10. – 15. November 2013, Dagstuhl Seminar 13461

Electronic Markets and Auctions


Yishay Mansour (Tel Aviv University, IL)
Benny Moldovanu (Universität Bonn, DE)
Noam Nisan (The Hebrew University of Jerusalem, IL)
Berthold Vöcking (RWTH Aachen, DE)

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The relatively young field of Algorithmic Game Theory sets a goal of providing a computational understanding of game theory models. The research in the field has many focal points, including exploring the quality of equilibria, computation of equilibria, algorithmic mechanism design, as well as analyzing computer science related games and gaining an economics perspective for many important optimization problems.

While it is still too early for the evaluation the long term contribution of Algorithmic Game Theory to the field of Economics, in general, and to Game Theory in particular, we would like to highlight some successful contributions. The efficient computational aspects are a clear contribution, and this is also coupled with the understanding that sub-optimal solutions can have various degrees of sub-optimality. By using approximation algorithms approaches traditional in Theoretical Computer Science, the sub-optimality can be quantify in a very rigorous and clear way. The study of concrete convergence rates, rather than convergence in the limit, has proved to be highly successful here, as well. Finally, the extensive study of discrete models, especially combinatorial auctions, has been an area where computer science has made significant contributions.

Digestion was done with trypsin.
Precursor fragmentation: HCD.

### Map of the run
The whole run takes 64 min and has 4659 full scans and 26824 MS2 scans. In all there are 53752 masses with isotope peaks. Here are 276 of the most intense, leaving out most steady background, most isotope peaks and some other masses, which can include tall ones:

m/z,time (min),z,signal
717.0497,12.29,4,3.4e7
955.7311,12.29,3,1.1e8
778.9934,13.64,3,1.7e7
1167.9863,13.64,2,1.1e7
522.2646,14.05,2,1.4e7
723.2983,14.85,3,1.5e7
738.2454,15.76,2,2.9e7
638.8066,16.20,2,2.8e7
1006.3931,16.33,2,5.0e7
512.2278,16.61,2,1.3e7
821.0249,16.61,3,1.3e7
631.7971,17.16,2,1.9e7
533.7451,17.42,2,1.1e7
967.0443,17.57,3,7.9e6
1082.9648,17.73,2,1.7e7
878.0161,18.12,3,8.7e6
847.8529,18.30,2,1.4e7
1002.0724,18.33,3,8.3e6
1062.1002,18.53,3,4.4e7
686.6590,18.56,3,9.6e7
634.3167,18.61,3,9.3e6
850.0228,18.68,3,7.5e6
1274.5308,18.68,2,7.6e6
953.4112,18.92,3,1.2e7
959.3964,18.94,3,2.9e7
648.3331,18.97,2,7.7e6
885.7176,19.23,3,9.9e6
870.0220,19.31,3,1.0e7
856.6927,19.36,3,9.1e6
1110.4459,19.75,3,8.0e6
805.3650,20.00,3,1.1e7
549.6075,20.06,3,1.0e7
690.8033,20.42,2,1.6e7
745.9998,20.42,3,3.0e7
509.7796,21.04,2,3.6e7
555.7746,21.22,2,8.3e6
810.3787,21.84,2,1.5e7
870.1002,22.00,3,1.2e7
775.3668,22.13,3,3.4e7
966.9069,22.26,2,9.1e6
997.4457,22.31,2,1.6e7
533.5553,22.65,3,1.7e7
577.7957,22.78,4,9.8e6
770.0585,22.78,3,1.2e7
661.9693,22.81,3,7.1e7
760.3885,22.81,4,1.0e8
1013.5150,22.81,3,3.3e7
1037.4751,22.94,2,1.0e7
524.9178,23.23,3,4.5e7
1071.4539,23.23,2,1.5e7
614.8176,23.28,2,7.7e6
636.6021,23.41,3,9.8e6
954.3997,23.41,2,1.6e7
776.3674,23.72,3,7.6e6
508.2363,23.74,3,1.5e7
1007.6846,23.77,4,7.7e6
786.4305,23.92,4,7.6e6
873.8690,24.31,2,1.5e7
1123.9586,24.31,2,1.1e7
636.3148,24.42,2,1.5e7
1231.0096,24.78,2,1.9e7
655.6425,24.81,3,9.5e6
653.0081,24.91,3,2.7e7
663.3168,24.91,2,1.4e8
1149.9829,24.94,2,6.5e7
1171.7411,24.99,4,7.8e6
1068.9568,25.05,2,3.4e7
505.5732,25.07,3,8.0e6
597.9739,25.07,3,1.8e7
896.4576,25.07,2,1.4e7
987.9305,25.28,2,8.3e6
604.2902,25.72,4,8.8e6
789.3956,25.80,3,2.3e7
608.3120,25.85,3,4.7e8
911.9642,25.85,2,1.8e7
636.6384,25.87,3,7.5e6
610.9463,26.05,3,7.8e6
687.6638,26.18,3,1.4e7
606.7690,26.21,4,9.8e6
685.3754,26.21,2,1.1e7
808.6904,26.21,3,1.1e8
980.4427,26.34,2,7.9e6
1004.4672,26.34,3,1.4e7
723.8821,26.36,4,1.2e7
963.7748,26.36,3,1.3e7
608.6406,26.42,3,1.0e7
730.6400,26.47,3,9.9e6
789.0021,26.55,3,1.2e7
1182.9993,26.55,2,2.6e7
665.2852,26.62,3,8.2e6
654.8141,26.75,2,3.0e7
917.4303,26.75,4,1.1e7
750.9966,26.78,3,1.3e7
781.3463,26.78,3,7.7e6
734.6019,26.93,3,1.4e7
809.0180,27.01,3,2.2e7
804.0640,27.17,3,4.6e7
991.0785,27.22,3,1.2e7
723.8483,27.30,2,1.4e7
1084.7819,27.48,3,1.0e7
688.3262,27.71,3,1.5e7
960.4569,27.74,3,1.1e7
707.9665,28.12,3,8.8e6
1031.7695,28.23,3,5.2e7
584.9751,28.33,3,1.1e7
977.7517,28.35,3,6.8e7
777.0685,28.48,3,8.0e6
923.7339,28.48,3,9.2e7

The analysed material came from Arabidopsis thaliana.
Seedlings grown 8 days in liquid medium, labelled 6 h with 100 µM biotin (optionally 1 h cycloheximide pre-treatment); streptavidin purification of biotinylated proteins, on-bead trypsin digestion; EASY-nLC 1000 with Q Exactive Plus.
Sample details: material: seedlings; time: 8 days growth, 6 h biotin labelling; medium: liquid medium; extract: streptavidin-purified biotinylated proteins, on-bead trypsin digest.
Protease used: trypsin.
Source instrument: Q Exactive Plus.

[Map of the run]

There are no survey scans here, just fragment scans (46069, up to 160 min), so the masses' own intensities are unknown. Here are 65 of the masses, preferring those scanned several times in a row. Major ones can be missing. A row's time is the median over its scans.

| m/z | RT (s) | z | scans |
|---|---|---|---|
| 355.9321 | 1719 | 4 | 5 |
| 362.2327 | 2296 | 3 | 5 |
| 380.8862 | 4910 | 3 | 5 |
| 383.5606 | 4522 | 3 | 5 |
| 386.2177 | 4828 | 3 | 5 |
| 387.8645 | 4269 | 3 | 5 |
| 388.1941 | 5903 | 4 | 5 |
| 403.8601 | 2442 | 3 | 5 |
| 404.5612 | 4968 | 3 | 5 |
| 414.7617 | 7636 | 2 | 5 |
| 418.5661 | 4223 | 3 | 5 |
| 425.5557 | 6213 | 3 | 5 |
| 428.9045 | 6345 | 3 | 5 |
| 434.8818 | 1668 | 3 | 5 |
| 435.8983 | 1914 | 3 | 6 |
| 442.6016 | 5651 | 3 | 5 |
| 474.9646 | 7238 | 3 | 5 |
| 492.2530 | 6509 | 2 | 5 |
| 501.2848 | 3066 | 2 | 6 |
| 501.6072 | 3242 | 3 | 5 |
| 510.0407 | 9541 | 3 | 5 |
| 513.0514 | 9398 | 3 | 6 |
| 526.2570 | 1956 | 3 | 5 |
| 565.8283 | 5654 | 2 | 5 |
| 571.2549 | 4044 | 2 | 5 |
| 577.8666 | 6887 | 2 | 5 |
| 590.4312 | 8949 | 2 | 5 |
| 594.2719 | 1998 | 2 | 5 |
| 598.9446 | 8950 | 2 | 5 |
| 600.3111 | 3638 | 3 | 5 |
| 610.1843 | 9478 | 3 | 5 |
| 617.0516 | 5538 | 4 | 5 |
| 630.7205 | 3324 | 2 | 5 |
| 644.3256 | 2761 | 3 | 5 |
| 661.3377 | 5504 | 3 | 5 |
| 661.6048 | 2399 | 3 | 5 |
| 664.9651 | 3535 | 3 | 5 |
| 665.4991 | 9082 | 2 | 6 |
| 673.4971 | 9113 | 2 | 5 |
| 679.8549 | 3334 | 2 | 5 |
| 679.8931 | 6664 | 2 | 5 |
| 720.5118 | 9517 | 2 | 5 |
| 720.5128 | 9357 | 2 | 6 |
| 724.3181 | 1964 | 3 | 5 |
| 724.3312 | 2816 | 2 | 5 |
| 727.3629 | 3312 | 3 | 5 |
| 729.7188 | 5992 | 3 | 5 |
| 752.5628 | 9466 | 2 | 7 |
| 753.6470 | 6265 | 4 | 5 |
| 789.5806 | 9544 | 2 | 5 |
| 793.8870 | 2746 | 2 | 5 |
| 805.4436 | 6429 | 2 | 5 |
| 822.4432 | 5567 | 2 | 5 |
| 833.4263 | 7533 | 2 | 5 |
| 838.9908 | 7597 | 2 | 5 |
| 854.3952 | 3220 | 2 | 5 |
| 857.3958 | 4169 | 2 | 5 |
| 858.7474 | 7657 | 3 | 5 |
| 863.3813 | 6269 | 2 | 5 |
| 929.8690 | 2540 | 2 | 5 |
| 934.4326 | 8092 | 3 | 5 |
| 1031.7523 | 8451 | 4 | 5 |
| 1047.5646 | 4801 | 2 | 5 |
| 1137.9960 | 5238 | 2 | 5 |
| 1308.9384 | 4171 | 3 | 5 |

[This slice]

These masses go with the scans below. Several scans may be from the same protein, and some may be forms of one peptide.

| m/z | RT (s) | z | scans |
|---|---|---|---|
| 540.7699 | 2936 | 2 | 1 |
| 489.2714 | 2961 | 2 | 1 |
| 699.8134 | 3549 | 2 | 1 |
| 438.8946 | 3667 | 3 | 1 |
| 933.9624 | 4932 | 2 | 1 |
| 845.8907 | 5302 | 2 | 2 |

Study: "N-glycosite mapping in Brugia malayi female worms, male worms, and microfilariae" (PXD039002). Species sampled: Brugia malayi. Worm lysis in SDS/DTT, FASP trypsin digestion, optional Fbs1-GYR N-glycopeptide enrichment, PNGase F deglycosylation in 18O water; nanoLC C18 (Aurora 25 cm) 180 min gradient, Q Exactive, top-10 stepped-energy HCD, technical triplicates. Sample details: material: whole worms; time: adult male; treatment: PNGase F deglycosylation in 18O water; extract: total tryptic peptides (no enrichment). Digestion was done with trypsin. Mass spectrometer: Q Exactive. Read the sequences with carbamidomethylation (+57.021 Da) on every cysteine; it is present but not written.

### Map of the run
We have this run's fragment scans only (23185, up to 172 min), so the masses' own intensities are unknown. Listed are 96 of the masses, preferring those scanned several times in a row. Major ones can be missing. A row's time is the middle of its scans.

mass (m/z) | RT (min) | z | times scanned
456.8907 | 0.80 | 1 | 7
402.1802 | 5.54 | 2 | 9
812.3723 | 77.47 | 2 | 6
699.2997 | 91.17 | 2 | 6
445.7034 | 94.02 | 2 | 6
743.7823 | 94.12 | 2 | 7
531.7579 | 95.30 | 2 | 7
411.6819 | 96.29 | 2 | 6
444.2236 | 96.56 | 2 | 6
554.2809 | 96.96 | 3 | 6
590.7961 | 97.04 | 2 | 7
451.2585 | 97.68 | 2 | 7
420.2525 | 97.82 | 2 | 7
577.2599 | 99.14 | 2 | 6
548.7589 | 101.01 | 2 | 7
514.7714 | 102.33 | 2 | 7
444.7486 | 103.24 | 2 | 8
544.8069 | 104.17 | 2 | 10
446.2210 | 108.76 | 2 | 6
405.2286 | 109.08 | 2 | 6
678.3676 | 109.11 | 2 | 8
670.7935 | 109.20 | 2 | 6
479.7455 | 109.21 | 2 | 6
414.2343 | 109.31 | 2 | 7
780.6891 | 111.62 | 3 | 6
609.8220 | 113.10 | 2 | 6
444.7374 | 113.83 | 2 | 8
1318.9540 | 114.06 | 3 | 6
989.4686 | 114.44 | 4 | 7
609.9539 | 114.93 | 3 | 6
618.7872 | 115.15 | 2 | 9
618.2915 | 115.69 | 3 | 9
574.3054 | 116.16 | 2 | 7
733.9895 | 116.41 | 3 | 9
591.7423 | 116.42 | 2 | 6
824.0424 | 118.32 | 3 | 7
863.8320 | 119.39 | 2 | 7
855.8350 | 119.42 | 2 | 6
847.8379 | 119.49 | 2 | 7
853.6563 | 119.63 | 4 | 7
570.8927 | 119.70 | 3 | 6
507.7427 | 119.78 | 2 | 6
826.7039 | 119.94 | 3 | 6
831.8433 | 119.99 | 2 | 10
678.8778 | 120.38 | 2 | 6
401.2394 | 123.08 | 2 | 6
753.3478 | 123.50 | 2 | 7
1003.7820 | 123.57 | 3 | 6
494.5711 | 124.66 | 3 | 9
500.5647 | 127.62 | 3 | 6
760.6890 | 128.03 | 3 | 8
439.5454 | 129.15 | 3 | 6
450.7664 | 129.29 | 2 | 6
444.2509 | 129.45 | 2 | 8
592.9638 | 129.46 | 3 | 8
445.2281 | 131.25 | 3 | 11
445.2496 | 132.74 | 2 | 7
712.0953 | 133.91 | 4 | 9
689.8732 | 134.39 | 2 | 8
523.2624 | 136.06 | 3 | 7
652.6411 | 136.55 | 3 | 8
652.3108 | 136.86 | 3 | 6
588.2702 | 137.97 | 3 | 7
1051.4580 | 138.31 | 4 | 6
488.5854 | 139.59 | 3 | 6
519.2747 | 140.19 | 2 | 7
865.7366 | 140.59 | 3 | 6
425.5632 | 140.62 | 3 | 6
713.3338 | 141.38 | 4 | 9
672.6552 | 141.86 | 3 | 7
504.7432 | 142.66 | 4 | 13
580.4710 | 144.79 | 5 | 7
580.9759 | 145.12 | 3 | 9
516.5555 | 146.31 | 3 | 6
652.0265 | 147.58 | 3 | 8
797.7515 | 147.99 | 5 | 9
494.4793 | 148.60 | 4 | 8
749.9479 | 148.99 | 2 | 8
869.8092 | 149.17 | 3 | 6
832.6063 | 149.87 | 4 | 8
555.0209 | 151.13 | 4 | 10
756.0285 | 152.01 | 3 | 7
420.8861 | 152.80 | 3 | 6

The economic field of Mechanism Design asks how to design mechanisms that will implement some desired social choice function under rational behavior of the participants. This field is at the forefront of economics research, and its goal is to gain a better understanding of designing mechanisms that considers the incentives of participant. This is in general viewed as part of market design, and micro-economics.

One of the central areas of Algorithmic Game Theory is Algorithmic Mechanism Design. This field is relevant to designing distributed computer systems, suggested that mechanism design should also consider the algorithmic issues involved beyond the strategic ones commonly studied in economics. The seminar concentrated on Algorithmic Game Theory, with an emphasis on the sub-field of Algorithmic Mechanism Design.

The central application of Mechanism Design is the implementation of auctions and markets, and similarly the central application of algorithmic mechanism design is the implementation of complex computerized auctions and markets. As markets and auctions are increasingly implemented over computer networks, and as they are getting more sophisticated, much theoretical research has gone into the design of complex auctions and markets. Issues that need to be treated include computational ones, strategic ones, and communication ones. A central application is, so called, combinatorial auctions, which aim to concurrently sell many related items.

This seminar had researchers discussing basic research questions that lie behind the growing challenges in electronic markets and auctions. The seminar took a broad view of these challenges, focusing on foundational issues, taking a wide perspective, from the high-level issues of Algorithmic Game Theory through the Algorithmic Mechanism Design aspects, to basic challenges of electronic markets and auction.

  Creative Commons BY 3.0 Unported license
  Yishay Mansour, Benny Moldovanu, Noam Nisan, and Berthold Vöcking


  • Data Structures / Algorithms / Complexity


  • Algorithmic game theory
  • Mechanism design
  • Economics
  • Electronic markets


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